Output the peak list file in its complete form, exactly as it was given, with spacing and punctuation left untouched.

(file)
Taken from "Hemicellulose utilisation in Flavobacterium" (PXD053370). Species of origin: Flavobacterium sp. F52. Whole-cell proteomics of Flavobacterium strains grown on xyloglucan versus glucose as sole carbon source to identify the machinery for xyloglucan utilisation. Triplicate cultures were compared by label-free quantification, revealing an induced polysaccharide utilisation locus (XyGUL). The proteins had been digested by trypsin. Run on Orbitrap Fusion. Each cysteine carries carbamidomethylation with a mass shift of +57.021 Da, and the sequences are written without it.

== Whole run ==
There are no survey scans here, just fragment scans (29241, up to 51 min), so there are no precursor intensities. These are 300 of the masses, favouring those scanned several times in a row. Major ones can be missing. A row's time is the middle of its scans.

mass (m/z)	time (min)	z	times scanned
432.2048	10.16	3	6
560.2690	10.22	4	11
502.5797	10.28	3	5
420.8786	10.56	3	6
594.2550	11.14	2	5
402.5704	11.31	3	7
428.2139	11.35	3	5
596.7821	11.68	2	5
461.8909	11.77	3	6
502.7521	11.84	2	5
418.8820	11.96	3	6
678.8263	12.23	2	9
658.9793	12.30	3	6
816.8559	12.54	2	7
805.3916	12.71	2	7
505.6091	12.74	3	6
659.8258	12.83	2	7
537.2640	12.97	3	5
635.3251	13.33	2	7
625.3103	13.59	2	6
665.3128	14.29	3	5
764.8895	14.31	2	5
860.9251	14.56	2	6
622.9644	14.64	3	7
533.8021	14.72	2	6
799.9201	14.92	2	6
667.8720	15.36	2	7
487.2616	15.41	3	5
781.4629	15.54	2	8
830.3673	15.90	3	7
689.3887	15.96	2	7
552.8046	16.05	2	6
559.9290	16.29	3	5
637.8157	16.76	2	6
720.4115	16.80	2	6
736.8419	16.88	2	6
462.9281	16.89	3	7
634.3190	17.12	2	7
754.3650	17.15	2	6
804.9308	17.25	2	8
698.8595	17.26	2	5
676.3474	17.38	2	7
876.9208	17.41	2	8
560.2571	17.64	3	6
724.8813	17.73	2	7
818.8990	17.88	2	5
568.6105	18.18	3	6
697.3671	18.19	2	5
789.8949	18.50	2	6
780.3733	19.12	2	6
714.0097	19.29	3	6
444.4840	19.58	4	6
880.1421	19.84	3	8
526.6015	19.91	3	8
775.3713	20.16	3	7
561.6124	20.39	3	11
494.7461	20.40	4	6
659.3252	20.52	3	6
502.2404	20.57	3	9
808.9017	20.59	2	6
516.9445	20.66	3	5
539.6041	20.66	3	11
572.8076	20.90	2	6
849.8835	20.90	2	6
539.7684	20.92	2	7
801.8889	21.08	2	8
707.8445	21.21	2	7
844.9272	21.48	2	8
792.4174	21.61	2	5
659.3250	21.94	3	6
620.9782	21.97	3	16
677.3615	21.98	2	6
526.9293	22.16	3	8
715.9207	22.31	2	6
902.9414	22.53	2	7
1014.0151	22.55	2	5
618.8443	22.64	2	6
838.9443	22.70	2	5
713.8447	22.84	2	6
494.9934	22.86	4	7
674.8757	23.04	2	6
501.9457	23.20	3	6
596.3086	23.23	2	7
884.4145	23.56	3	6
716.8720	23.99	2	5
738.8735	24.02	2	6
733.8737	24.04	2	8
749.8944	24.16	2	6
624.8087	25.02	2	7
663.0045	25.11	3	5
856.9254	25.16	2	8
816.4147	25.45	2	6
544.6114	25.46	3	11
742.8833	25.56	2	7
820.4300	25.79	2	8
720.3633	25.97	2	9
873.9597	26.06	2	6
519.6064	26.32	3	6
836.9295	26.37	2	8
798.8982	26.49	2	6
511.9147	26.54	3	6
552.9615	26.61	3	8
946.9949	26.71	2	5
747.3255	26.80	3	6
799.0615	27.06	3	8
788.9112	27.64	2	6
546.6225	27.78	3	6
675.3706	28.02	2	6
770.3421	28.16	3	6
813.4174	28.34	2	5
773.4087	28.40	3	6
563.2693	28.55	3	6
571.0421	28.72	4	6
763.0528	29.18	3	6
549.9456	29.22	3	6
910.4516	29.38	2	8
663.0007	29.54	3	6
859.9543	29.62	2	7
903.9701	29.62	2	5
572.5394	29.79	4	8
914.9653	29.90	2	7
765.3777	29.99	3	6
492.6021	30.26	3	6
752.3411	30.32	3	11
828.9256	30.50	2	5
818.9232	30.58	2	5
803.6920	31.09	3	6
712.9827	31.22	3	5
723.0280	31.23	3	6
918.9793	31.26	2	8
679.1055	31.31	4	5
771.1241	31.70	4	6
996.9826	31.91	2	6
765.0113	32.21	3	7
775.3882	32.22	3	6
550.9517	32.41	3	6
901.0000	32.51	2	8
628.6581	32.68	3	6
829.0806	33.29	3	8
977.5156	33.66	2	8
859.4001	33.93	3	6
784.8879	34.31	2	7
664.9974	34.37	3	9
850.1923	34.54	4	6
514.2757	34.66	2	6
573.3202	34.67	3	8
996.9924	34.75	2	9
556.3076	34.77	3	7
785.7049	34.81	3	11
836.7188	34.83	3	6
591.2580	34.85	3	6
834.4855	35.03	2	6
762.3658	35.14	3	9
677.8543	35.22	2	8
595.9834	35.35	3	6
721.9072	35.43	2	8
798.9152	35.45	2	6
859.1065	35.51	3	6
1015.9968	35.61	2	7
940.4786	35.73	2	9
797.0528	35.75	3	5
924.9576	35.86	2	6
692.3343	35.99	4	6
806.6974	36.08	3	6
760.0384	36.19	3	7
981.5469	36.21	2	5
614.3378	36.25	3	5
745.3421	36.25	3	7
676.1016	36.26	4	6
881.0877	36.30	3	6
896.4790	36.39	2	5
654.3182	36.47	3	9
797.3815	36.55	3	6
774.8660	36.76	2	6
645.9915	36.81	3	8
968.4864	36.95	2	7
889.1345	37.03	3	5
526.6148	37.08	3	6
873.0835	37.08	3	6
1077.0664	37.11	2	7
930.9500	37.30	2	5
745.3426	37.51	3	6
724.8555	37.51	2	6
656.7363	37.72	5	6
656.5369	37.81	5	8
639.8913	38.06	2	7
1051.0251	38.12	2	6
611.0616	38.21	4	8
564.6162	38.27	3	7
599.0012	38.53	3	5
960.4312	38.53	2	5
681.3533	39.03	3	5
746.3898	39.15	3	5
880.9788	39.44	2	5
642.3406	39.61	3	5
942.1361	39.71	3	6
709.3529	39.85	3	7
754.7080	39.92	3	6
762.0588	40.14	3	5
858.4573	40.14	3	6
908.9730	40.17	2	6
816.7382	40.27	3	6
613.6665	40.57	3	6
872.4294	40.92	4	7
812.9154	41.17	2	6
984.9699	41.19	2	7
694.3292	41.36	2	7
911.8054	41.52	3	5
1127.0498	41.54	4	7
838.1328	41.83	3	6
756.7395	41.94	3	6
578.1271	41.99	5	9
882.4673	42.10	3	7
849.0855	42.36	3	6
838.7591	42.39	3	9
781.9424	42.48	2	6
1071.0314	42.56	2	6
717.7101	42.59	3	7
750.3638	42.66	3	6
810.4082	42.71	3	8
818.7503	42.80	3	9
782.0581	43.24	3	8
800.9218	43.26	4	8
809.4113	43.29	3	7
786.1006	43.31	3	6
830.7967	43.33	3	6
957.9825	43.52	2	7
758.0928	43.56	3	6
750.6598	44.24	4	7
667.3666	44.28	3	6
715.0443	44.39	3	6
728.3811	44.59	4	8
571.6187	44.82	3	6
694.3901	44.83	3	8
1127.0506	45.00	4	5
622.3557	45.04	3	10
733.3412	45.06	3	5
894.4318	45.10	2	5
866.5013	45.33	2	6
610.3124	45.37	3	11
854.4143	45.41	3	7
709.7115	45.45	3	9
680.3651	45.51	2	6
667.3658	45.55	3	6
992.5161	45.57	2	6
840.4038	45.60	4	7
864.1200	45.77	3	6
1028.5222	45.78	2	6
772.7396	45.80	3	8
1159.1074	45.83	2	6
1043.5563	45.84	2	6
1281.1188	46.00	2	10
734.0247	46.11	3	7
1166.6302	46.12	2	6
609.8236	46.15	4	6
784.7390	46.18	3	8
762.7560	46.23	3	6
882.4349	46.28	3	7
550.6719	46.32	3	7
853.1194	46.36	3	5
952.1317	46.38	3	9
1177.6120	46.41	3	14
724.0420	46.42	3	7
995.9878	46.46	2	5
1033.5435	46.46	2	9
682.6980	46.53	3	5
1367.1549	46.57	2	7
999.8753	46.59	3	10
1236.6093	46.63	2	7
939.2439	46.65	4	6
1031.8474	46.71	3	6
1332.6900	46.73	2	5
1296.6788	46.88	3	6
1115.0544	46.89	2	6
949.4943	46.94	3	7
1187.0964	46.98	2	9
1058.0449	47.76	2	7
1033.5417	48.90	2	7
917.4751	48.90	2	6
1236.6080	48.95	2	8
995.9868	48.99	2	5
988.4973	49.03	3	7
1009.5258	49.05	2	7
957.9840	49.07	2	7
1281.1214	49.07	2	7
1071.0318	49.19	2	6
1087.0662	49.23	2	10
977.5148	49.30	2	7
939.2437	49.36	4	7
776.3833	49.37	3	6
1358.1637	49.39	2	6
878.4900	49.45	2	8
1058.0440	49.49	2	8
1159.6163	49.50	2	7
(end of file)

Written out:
Taken from "Hemicellulose utilisation in Flavobacterium" (PXD053370). Species of origin: Flavobacterium sp. F52. Whole-cell proteomics of Flavobacterium strains grown on xyloglucan versus glucose as sole carbon source to identify the machinery for xyloglucan utilisation. Triplicate cultures were compared by label-free quantification, revealing an induced polysaccharide utilisation locus (XyGUL). The proteins had been digested by trypsin. Run on Orbitrap Fusion. Each cysteine carries carbamidomethylation with a mass shift of +57.021 Da, and the sequences are written without it.

== Whole run ==
There are no survey scans here, just fragment scans (29241, up to 51 min), so there are no precursor intensities. These are 300 of the masses, favouring those scanned several times in a row. Major ones can be missing. A row's time is the middle of its scans.

mass (m/z)	time (min)	z	times scanned
432.2048	10.16	3	6
560.2690	10.22	4	11
502.5797	10.28	3	5
420.8786	10.56	3	6
594.2550	11.14	2	5
402.5704	11.31	3	7
428.2139	11.35	3	5
596.7821	11.68	2	5
461.8909	11.77	3	6
502.7521	11.84	2	5
418.8820	11.96	3	6
678.8263	12.23	2	9
658.9793	12.30	3	6
816.8559	12.54	2	7
805.3916	12.71	2	7
505.6091	12.74	3	6
659.8258	12.83	2	7
537.2640	12.97	3	5
635.3251	13.33	2	7
625.3103	13.59	2	6
665.3128	14.29	3	5
764.8895	14.31	2	5
860.9251	14.56	2	6
622.9644	14.64	3	7
533.8021	14.72	2	6
799.9201	14.92	2	6
667.8720	15.36	2	7
487.2616	15.41	3	5
781.4629	15.54	2	8
830.3673	15.90	3	7
689.3887	15.96	2	7
552.8046	16.05	2	6
559.9290	16.29	3	5
637.8157	16.76	2	6
720.4115	16.80	2	6
736.8419	16.88	2	6
462.9281	16.89	3	7
634.3190	17.12	2	7
754.3650	17.15	2	6
804.9308	17.25	2	8
698.8595	17.26	2	5
676.3474	17.38	2	7
876.9208	17.41	2	8
560.2571	17.64	3	6
724.8813	17.73	2	7
818.8990	17.88	2	5
568.6105	18.18	3	6
697.3671	18.19	2	5
789.8949	18.50	2	6
780.3733	19.12	2	6
714.0097	19.29	3	6
444.4840	19.58	4	6
880.1421	19.84	3	8
526.6015	19.91	3	8
775.3713	20.16	3	7
561.6124	20.39	3	11
494.7461	20.40	4	6
659.3252	20.52	3	6
502.2404	20.57	3	9
808.9017	20.59	2	6
516.9445	20.66	3	5
539.6041	20.66	3	11
572.8076	20.90	2	6
849.8835	20.90	2	6
539.7684	20.92	2	7
801.8889	21.08	2	8
707.8445	21.21	2	7
844.9272	21.48	2	8
792.4174	21.61	2	5
659.3250	21.94	3	6
620.9782	21.97	3	16
677.3615	21.98	2	6
526.9293	22.16	3	8
715.9207	22.31	2	6
902.9414	22.53	2	7
1014.0151	22.55	2	5
618.8443	22.64	2	6
838.9443	22.70	2	5
713.8447	22.84	2	6
494.9934	22.86	4	7
674.8757	23.04	2	6
501.9457	23.20	3	6
596.3086	23.23	2	7
884.4145	23.56	3	6
716.8720	23.99	2	5
738.8735	24.02	2	6
733.8737	24.04	2	8
749.8944	24.16	2	6
624.8087	25.02	2	7
663.0045	25.11	3	5
856.9254	25.16	2	8
816.4147	25.45	2	6
544.6114	25.46	3	11
742.8833	25.56	2	7
820.4300	25.79	2	8
720.3633	25.97	2	9
873.9597	26.06	2	6
519.6064	26.32	3	6
836.9295	26.37	2	8
798.8982	26.49	2	6
511.9147	26.54	3	6
552.9615	26.61	3	8
946.9949	26.71	2	5
747.3255	26.80	3	6
799.0615	27.06	3	8
788.9112	27.64	2	6
546.6225	27.78	3	6
675.3706	28.02	2	6
770.3421	28.16	3	6
813.4174	28.34	2	5
773.4087	28.40	3	6
563.2693	28.55	3	6
571.0421	28.72	4	6
763.0528	29.18	3	6
549.9456	29.22	3	6
910.4516	29.38	2	8
663.0007	29.54	3	6
859.9543	29.62	2	7
903.9701	29.62	2	5
572.5394	29.79	4	8
914.9653	29.90	2	7
765.3777	29.99	3	6
492.6021	30.26	3	6
752.3411	30.32	3	11
828.9256	30.50	2	5
818.9232	30.58	2	5
803.6920	31.09	3	6
712.9827	31.22	3	5
723.0280	31.23	3	6
918.9793	31.26	2	8
679.1055	31.31	4	5
771.1241	31.70	4	6
996.9826	31.91	2	6
765.0113	32.21	3	7
775.3882	32.22	3	6
550.9517	32.41	3	6
901.0000	32.51	2	8
628.6581	32.68	3	6
829.0806	33.29	3	8
977.5156	33.66	2	8
859.4001	33.93	3	6
784.8879	34.31	2	7
664.9974	34.37	3	9
850.1923	34.54	4	6
514.2757	34.66	2	6
573.3202	34.67	3	8
996.9924	34.75	2	9
556.3076	34.77	3	7
785.7049	34.81	3	11
836.7188	34.83	3	6
591.2580	34.85	3	6
834.4855	35.03	2	6
762.3658	35.14	3	9
677.8543	35.22	2	8
595.9834	35.35	3	6
721.9072	35.43	2	8
798.9152	35.45	2	6
859.1065	35.51	3	6
1015.9968	35.61	2	7
940.4786	35.73	2	9
797.0528	35.75	3	5
924.9576	35.86	2	6
692.3343	35.99	4	6
806.6974	36.08	3	6
760.0384	36.19	3	7
981.5469	36.21	2	5
614.3378	36.25	3	5
745.3421	36.25	3	7
676.1016	36.26	4	6
881.0877	36.30	3	6
896.4790	36.39	2	5
654.3182	36.47	3	9
797.3815	36.55	3	6
774.8660	36.76	2	6
645.9915	36.81	3	8
968.4864	36.95	2	7
889.1345	37.03	3	5
526.6148	37.08	3	6
873.0835	37.08	3	6
1077.0664	37.11	2	7
930.9500	37.30	2	5
745.3426	37.51	3	6
724.8555	37.51	2	6
656.7363	37.72	5	6
656.5369	37.81	5	8
639.8913	38.06	2	7
1051.0251	38.12	2	6
611.0616	38.21	4	8
564.6162	38.27	3	7
599.0012	38.53	3	5
960.4312	38.53	2	5
681.3533	39.03	3	5
746.3898	39.15	3	5
880.9788	39.44	2	5
642.3406	39.61	3	5
942.1361	39.71	3	6
709.3529	39.85	3	7
754.7080	39.92	3	6
762.0588	40.14	3	5
858.4573	40.14	3	6
908.9730	40.17	2	6
816.7382	40.27	3	6
613.6665	40.57	3	6
872.4294	40.92	4	7
812.9154	41.17	2	6
984.9699	41.19	2	7
694.3292	41.36	2	7
911.8054	41.52	3	5
1127.0498	41.54	4	7
838.1328	41.83	3	6
756.7395	41.94	3	6
578.1271	41.99	5	9
882.4673	42.10	3	7
849.0855	42.36	3	6
838.7591	42.39	3	9
781.9424	42.48	2	6
1071.0314	42.56	2	6
717.7101	42.59	3	7
750.3638	42.66	3	6
810.4082	42.71	3	8
818.7503	42.80	3	9
782.0581	43.24	3	8
800.9218	43.26	4	8
809.4113	43.29	3	7
786.1006	43.31	3	6
830.7967	43.33	3	6
957.9825	43.52	2	7
758.0928	43.56	3	6
750.6598	44.24	4	7
667.3666	44.28	3	6
715.0443	44.39	3	6
728.3811	44.59	4	8
571.6187	44.82	3	6
694.3901	44.83	3	8
1127.0506	45.00	4	5
622.3557	45.04	3	10
733.3412	45.06	3	5
894.4318	45.10	2	5
866.5013	45.33	2	6
610.3124	45.37	3	11
854.4143	45.41	3	7
709.7115	45.45	3	9
680.3651	45.51	2	6
667.3658	45.55	3	6
992.5161	45.57	2	6
840.4038	45.60	4	7
864.1200	45.77	3	6
1028.5222	45.78	2	6
772.7396	45.80	3	8
1159.1074	45.83	2	6
1043.5563	45.84	2	6
1281.1188	46.00	2	10
734.0247	46.11	3	7
1166.6302	46.12	2	6
609.8236	46.15	4	6
784.7390	46.18	3	8
762.7560	46.23	3	6
882.4349	46.28	3	7
550.6719	46.32	3	7
853.1194	46.36	3	5
952.1317	46.38	3	9
1177.6120	46.41	3	14
724.0420	46.42	3	7
995.9878	46.46	2	5
1033.5435	46.46	2	9
682.6980	46.53	3	5
1367.1549	46.57	2	7
999.8753	46.59	3	10
1236.6093	46.63	2	7
939.2439	46.65	4	6
1031.8474	46.71	3	6
1332.6900	46.73	2	5
1296.6788	46.88	3	6
1115.0544	46.89	2	6
949.4943	46.94	3	7
1187.0964	46.98	2	9
1058.0449	47.76	2	7
1033.5417	48.90	2	7
917.4751	48.90	2	6
1236.6080	48.95	2	8
995.9868	48.99	2	5
988.4973	49.03	3	7
1009.5258	49.05	2	7
957.9840	49.07	2	7
1281.1214	49.07	2	7
1071.0318	49.19	2	6
1087.0662	49.23	2	10
977.5148	49.30	2	7
939.2437	49.36	4	7
776.3833	49.37	3	6
1358.1637	49.39	2	6
878.4900	49.45	2	8
1058.0440	49.49	2	8
1159.6163	49.50	2	7